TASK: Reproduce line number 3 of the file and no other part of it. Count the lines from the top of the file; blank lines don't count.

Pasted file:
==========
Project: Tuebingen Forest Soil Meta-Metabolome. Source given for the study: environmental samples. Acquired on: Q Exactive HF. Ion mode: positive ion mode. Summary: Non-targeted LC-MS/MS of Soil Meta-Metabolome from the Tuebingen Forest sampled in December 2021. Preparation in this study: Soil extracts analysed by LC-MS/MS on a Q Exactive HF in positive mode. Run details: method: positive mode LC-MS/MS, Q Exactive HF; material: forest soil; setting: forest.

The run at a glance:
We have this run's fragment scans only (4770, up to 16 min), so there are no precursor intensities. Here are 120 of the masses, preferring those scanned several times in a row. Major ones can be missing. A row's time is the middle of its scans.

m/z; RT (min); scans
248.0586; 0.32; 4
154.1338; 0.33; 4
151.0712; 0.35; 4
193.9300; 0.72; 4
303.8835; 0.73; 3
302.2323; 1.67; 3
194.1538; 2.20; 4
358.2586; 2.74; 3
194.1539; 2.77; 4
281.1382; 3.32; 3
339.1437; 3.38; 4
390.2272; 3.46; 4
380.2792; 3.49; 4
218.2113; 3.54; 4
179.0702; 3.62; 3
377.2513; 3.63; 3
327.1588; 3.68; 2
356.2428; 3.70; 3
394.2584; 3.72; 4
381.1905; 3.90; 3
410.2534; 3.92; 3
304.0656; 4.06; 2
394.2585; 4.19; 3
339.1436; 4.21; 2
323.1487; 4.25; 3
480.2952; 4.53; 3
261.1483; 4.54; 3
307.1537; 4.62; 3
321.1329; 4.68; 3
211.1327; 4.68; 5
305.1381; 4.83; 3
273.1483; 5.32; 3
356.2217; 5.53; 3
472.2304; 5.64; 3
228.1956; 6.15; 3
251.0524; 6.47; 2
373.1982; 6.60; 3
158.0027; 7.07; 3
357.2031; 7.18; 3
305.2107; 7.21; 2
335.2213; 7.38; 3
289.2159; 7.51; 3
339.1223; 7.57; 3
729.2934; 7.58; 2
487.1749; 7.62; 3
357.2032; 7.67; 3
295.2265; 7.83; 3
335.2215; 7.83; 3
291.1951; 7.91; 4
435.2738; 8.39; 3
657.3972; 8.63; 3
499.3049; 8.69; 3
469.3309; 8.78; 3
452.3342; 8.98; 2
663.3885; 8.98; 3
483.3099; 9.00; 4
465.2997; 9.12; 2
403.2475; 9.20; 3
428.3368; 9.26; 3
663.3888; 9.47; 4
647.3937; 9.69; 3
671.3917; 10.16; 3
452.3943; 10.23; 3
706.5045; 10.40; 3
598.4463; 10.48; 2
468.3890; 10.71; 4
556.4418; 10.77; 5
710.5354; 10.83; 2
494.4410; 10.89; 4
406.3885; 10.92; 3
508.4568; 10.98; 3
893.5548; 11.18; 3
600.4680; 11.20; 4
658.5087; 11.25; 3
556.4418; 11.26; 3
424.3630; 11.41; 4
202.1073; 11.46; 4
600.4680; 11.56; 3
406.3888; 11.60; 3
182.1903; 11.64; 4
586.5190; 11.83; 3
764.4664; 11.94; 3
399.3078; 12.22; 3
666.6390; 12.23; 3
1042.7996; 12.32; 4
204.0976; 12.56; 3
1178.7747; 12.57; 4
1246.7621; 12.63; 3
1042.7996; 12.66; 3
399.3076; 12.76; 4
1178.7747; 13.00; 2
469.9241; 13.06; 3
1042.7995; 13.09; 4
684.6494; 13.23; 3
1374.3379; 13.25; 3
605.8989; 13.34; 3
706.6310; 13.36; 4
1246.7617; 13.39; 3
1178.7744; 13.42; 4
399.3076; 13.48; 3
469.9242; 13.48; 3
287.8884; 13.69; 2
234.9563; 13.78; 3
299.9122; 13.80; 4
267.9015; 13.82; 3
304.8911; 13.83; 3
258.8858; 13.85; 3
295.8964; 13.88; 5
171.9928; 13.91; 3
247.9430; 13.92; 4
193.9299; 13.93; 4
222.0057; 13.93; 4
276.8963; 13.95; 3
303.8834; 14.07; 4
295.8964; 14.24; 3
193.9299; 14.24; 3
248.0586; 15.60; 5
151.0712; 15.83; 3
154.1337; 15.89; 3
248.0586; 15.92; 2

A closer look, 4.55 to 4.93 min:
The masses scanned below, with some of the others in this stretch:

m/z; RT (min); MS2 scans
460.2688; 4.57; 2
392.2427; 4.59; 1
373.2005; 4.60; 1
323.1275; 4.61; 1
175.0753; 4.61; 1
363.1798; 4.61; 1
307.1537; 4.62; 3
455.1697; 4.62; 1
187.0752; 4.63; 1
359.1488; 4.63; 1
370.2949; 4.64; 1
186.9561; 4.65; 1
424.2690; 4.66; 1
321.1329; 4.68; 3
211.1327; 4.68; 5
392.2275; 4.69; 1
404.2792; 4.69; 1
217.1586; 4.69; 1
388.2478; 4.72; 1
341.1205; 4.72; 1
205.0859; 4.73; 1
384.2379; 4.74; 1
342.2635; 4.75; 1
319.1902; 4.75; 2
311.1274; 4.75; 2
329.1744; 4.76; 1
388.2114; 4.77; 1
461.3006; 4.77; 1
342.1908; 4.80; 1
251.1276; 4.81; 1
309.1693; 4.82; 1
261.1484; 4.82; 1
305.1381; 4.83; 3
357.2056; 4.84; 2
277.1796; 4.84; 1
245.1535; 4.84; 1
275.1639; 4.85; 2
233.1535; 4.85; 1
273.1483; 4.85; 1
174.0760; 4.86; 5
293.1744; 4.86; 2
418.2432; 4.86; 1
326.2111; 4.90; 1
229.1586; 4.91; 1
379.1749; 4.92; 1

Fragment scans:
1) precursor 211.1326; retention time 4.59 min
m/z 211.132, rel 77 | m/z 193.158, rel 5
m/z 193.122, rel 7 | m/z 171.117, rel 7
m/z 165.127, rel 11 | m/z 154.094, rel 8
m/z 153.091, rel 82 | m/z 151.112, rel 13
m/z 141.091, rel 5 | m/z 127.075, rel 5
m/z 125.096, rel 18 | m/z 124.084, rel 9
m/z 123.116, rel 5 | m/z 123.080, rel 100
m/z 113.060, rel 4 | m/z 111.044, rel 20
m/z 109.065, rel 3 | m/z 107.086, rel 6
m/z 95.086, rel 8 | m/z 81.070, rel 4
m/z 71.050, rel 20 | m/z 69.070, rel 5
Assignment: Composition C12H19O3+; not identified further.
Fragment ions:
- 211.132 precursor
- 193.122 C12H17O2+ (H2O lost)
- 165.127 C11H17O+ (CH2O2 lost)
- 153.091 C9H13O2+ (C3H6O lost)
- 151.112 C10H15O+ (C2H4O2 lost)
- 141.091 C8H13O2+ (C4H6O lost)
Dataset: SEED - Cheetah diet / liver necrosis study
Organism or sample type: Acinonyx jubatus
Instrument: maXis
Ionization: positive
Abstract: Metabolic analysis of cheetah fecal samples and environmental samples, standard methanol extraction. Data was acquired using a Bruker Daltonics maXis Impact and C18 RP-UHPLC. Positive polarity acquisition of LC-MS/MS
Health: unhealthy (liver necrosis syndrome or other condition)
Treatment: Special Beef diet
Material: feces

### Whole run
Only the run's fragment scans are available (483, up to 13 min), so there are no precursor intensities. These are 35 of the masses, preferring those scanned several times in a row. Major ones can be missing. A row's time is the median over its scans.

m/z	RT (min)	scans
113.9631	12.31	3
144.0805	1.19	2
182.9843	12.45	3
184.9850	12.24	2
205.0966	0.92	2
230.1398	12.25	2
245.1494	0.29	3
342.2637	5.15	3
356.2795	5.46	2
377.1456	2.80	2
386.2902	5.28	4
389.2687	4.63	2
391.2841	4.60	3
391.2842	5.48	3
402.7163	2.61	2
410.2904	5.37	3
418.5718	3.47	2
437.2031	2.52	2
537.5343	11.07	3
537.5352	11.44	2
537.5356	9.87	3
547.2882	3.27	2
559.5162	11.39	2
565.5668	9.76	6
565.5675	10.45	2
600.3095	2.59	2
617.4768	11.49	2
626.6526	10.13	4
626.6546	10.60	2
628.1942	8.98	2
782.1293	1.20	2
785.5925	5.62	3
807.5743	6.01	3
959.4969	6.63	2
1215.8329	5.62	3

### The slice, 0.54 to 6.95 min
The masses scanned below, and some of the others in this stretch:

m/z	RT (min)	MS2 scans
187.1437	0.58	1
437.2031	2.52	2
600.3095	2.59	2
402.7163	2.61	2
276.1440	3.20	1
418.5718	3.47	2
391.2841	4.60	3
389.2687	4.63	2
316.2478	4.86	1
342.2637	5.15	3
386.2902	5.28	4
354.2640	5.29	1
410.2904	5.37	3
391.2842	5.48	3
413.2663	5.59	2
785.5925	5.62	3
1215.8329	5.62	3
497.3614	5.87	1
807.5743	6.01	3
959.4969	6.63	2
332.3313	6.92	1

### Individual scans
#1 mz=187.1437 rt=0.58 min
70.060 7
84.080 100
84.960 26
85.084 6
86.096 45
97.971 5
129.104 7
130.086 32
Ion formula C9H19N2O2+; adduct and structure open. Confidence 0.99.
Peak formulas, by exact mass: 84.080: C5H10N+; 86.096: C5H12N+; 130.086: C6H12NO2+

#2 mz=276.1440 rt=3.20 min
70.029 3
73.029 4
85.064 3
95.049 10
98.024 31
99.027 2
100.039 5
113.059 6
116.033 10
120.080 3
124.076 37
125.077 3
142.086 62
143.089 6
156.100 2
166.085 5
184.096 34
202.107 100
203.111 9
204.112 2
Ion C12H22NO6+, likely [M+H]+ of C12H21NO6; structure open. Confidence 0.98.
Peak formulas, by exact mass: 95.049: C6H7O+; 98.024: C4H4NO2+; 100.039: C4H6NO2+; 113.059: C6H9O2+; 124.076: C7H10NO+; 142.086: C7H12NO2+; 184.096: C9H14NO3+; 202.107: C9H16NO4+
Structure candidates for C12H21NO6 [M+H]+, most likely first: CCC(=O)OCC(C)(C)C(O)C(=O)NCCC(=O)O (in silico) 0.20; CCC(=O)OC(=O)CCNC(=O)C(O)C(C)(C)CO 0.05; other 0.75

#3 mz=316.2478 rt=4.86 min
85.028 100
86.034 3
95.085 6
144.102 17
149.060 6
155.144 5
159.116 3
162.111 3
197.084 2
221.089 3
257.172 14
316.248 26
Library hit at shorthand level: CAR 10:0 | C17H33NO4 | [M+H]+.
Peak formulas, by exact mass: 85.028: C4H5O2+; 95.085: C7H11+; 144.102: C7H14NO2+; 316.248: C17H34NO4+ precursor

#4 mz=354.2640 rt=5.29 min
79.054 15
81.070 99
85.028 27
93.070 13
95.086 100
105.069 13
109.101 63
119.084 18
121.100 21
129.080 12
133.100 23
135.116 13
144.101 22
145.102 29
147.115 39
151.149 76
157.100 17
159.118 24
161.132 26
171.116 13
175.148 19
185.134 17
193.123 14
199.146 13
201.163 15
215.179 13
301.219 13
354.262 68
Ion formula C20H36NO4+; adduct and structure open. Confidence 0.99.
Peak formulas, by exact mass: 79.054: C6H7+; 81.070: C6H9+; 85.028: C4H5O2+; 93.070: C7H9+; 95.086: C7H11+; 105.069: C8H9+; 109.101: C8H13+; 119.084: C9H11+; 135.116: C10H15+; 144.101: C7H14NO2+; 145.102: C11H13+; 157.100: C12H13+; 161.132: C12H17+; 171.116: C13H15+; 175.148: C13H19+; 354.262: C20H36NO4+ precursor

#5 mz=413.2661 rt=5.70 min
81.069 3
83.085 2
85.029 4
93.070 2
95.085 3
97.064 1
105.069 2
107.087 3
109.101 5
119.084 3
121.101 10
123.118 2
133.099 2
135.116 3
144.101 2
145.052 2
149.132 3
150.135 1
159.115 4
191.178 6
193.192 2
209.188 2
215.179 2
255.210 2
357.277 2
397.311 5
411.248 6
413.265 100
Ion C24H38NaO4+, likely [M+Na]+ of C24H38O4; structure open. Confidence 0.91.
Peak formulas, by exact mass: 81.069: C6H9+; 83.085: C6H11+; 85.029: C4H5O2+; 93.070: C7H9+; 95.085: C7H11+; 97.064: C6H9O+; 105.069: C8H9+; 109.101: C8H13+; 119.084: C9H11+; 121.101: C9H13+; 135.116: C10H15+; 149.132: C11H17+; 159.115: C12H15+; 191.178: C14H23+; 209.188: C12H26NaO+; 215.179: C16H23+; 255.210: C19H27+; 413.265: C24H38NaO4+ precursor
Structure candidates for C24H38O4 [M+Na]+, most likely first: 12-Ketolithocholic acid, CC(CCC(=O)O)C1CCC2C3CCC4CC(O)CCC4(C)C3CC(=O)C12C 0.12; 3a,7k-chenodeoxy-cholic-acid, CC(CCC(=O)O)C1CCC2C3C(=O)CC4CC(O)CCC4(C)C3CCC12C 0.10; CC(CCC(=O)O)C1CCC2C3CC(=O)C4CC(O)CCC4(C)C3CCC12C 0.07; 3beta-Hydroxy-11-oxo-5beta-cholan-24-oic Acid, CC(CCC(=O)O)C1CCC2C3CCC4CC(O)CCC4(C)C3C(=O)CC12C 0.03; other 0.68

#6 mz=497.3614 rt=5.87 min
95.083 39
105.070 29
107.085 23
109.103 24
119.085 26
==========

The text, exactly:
We have this run's fragment scans only (4770, up to 16 min), so there are no precursor intensities. Here are 120 of the masses, preferring those scanned several times in a row. Major ones can be missing. A row's time is the middle of its scans.